For example, we present organizational structure and management of Lindenhof Hospital, a private hospital in the canton of Bern, organizational structure and management of an institution of higher education in the canton of Bern, which prepares health care professionals and a brief history of Spitex type units, definition, benefits and financing, and organization and management of the Spitex Ebikon Unit [2]

 

 

 

Lindenhof Hospital is the largest private hospital in central Switzerland (Figure 1). It has over 100 years of existence and also plays an important role in primary care and specialized care in the region, and also beyond the limits of the canton of Bern.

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Este un spital privat non-profit al Crucii Roşii şi al Fundaţiei pentru Nursing ce oferă servicii cuprinzătoare şi de naltă calitate medicală. Numărul mare de medici specialişti din toate disciplinele şi utilizarea cele mai noi echipamente şi metode de diagnostic şi tratament contribuie la menţinerea unei reputaţii excelente a spitalului. Cooperarea interdisciplinară ntre medici, asistenţi medicali şi profesionişti din alte domenii, reprezintă cea mai bună cale de a apăra interesele pacienţilor aflaţi n centrul activităţii sale.

It is a non-profit private hospital of the Red Cross and of the Nursing Foundation which provides comprehensive services and quality care. The large number of specialists from all disciplines and the use of the latest equipment and methods of diagnosis and treatment contributes to the maintain of the excellent reputation of the hospital. Interdisciplinary cooperation between physicians, nurses and professionals from other fields, is the best way to defend the interests of patients at the heart of its business.

In the conduct of daily activities in Lindenhof Hospital participates, a total of 1,100 employees, of which 150 are doctors. At the same time, the hospital offers 70 training places in various professions.
Hospital management is provided by the Director General, Deputy Director, Deputy Director of the Secretariat and the Secretariat Director.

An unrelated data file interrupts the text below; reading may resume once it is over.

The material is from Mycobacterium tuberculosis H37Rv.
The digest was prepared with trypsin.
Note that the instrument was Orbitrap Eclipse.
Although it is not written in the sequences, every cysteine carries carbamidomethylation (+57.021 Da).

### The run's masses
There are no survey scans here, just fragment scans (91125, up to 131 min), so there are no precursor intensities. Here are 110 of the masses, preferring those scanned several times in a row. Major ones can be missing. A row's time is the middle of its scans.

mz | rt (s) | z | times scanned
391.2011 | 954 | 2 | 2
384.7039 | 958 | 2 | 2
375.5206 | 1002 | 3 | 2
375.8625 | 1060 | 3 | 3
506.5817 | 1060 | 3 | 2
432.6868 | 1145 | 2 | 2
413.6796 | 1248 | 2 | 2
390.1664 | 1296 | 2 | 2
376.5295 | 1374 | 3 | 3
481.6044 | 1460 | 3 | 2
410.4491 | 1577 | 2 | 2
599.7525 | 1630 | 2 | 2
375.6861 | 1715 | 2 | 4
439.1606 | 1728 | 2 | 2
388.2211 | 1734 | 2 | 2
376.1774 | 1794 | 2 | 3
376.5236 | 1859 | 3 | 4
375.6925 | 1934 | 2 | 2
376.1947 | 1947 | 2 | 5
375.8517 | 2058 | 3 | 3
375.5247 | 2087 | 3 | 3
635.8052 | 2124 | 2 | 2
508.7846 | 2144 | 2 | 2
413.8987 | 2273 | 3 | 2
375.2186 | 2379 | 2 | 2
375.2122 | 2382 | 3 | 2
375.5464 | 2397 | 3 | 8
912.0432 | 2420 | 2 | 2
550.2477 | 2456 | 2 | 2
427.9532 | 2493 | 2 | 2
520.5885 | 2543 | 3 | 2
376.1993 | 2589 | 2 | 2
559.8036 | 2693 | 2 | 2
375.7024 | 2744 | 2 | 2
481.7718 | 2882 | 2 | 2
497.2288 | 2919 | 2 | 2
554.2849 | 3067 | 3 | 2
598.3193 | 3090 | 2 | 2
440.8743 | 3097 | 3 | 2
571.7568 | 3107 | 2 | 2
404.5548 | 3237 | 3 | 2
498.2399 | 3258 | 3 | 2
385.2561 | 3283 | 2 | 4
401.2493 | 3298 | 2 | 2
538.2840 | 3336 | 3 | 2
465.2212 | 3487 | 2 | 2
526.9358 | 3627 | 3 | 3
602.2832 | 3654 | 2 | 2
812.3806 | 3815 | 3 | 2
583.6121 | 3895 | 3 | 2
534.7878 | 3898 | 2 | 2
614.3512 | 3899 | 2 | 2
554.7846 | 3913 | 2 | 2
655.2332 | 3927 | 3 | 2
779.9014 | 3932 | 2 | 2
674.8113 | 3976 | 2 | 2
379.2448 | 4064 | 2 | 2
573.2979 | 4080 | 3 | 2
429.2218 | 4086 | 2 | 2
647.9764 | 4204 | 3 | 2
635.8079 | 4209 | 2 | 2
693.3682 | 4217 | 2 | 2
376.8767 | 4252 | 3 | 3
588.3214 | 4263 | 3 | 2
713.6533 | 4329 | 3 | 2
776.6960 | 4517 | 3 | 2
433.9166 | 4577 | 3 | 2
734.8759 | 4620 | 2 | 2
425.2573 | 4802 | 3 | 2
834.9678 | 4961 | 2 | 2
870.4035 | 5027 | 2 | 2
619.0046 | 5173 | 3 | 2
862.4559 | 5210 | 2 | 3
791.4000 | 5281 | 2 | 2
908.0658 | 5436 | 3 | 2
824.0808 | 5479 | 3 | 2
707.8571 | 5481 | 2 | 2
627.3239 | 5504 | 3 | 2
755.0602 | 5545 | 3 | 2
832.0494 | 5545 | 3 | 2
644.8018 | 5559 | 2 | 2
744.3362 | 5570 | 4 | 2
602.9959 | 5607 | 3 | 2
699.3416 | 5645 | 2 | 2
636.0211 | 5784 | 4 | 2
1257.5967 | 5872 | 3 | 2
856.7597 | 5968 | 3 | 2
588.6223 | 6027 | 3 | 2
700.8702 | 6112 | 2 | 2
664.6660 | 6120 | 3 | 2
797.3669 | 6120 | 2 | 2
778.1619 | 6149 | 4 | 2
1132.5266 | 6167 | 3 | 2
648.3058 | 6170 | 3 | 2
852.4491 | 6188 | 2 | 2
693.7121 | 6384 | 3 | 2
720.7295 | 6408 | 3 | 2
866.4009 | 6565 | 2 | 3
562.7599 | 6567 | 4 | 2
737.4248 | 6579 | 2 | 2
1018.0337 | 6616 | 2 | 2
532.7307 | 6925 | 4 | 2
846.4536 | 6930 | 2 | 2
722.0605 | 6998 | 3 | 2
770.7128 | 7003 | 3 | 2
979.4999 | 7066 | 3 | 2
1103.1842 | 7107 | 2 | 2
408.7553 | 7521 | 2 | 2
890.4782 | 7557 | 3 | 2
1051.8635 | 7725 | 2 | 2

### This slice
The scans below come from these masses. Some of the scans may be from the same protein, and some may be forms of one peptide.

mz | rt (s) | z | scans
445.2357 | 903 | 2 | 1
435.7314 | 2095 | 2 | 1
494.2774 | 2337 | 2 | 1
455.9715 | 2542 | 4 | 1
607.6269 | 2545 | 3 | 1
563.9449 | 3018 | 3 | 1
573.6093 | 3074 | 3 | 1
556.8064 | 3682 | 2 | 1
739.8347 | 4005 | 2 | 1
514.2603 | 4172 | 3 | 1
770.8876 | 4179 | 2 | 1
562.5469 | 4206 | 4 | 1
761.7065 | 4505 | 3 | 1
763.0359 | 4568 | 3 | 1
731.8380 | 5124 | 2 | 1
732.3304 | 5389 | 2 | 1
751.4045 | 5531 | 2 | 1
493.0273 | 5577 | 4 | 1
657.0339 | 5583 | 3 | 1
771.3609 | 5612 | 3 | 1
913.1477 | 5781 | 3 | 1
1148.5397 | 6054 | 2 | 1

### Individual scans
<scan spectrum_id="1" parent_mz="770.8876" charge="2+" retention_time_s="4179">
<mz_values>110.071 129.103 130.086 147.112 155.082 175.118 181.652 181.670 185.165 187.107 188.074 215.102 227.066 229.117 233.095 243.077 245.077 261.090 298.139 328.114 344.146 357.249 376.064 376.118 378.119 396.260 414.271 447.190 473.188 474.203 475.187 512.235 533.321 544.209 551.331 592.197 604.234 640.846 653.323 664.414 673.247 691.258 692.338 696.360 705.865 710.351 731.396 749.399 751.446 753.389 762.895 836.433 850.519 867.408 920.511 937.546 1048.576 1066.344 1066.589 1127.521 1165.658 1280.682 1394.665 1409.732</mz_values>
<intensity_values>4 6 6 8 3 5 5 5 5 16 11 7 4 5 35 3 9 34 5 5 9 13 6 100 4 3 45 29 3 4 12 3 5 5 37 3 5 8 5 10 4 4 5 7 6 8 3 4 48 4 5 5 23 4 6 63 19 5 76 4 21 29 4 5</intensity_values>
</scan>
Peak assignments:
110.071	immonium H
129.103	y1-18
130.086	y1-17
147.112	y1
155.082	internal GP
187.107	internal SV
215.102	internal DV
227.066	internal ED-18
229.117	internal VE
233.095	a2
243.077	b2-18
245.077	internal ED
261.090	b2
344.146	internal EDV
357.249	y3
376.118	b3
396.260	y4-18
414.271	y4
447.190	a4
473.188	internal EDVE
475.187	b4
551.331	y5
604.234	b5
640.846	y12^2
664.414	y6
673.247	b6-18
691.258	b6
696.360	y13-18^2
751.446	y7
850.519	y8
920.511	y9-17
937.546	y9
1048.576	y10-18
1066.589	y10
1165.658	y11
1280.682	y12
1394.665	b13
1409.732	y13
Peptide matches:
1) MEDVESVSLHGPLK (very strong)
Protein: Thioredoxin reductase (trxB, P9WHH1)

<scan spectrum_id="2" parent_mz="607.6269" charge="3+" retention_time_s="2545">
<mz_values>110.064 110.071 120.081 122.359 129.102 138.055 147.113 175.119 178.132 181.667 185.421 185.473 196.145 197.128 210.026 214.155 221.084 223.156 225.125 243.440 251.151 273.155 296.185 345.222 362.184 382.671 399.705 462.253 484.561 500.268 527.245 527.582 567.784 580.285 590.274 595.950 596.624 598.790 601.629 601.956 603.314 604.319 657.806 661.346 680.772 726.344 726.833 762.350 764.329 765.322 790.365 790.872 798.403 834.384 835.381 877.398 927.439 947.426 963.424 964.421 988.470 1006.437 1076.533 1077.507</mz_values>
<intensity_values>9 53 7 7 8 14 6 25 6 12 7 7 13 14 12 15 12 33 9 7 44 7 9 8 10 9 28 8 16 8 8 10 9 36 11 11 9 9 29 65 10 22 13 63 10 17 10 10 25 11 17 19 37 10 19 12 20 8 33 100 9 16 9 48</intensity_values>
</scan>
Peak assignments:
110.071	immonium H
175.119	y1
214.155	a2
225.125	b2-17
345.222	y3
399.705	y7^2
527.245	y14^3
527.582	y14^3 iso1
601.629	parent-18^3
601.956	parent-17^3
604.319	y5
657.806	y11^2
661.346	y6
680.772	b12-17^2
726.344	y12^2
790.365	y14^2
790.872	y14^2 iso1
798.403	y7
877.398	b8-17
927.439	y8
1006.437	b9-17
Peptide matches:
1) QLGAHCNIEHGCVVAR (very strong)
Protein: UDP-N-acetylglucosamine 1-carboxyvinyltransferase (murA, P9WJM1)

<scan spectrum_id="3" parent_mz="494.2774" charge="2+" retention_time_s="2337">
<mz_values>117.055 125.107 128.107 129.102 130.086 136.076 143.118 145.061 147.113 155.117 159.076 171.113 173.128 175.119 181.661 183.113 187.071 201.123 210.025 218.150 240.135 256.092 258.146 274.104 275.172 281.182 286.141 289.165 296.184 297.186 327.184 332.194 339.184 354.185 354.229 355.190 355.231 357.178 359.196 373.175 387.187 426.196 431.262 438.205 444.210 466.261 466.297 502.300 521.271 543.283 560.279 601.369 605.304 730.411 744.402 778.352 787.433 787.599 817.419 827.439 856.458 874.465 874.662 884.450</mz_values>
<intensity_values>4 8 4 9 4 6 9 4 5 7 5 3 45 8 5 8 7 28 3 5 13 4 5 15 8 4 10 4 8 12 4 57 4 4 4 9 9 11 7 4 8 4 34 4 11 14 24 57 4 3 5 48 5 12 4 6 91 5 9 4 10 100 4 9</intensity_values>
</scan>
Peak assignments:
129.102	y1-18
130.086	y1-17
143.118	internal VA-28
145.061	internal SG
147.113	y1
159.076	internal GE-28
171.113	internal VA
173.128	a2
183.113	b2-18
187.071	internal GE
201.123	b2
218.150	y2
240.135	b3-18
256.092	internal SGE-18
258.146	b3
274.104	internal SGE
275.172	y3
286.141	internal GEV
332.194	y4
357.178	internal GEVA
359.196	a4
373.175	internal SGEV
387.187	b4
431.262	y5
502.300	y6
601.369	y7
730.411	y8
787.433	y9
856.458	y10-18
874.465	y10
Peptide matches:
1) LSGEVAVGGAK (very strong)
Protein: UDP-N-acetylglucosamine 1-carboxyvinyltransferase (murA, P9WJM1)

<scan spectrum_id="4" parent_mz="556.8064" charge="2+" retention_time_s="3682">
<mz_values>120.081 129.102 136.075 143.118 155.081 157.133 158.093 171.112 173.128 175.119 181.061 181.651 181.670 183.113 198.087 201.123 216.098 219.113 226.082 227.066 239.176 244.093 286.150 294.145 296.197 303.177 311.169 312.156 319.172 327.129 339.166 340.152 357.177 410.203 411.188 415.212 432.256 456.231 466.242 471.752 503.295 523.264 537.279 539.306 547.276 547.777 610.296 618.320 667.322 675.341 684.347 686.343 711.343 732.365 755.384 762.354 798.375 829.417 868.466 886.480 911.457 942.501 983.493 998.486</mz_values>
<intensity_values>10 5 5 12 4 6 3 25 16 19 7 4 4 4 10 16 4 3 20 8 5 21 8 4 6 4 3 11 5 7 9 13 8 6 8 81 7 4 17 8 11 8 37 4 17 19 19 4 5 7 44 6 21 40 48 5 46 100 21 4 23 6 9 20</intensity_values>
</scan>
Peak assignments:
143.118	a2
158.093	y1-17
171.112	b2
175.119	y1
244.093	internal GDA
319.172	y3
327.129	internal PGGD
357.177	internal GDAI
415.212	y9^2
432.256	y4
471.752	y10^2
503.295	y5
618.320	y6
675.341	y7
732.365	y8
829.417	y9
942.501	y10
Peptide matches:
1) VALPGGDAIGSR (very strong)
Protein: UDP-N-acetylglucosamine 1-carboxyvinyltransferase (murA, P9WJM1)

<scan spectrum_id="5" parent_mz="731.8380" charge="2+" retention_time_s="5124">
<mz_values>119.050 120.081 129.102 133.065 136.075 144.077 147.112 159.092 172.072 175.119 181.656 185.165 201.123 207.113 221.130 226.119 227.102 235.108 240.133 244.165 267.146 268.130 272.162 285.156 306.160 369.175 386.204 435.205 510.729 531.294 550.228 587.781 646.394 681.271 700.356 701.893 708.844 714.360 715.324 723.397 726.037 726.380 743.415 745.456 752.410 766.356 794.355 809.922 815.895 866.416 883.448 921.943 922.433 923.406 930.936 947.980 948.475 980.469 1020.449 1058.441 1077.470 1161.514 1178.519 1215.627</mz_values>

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Figure 1. Lindenhof hospital -general view

 

The hospital has seven departments: medical, financial, economic, specialized medical services, human resources / administration services, health care and engineering / logistics.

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Very important is the fact that the hospital provides medical care in almost all medical specialties: general surgery, anesthesia, Cardiology / Angiology / vascular surgery, dermatology, gastroenterology, obstetrics, gynecology, hematology, internal medicine, intensive care, oral surgery, pediatric surgery, psychiatry and psychotherapy, nephrology, neurosurgery, neurology, Neuropediatrics, oncology, ophthalmology, orthopedic surgery, ENT, pediatrics, Phlebology, plastic and reconstructive surgery, pulmonology, radiology, rheumatology, thoracic surgery, trauma and urology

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Regarding clinical activity, the hospital has a total of 250 beds, which have an occupancy rate of 87%. These beds are of three types: private - 1bed/room, semi private- 2 beds / room and shared room with 4 beds, with no difference in comfort.
Annually, at Lindenhof Hospital, are hospitalized 12,000 patients from the region, of which 3000 patients in day care, and 35,000 patients from outside the canton. The number of hospitalizations for infants is about 1000/year. The average length of stay is 6.5 days.
Main sources of funding of the hospital are represented by the Swiss Red Cross Foundation and the Nursing School Lindenhof Bern.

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Lindenhof Nursing College (translated "the park with lime") combines tradition with innovation. Founded in 1899, has over 100 years of activity, with a lasting impact on education and training. Former school management considered necessary transition from training school nurses in the Red Cross, which was responsible for their training until 1942.

 

 

Lindenhof School has a curriculum focused on several levels of study, namely:

         studies after sixth grade middle school;

         Primary School Public health and health care (high school) without obtaining a graduate specialization;

         school for obtaining depth of specialization;

         university educated type specialization in nursing, public health, social medicine, health promotion, medical sociology and social work.

 

Starting September 1, 2007, the Lindenhof school focused entirely on practical training. The new changes associated with the education system in canton Bern led to basic training and formal training in nursing from 2007.Ascultaţi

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The school director works with a core team consisting of seven persons, as well as with outside experts in relevant fields and related areas of practice. Institution's programs and services take into consideration the impact on the quality of education and later practice. They are based on practical experience gained through work at the Lindenhof hospital.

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Applying information and communication technologies (e-learning) is one of the world needs professional activity. Lindenhof School has successfully integrated these technologies into teaching and learning. This provides concept courses, creating learning programs tailored to individual needs, training of tutors "Tele" (trainers who take courses at the distance) for collaboration in e-learning for Lindenhof students, faculty and staff .

 

 

 

History of SPITEX type units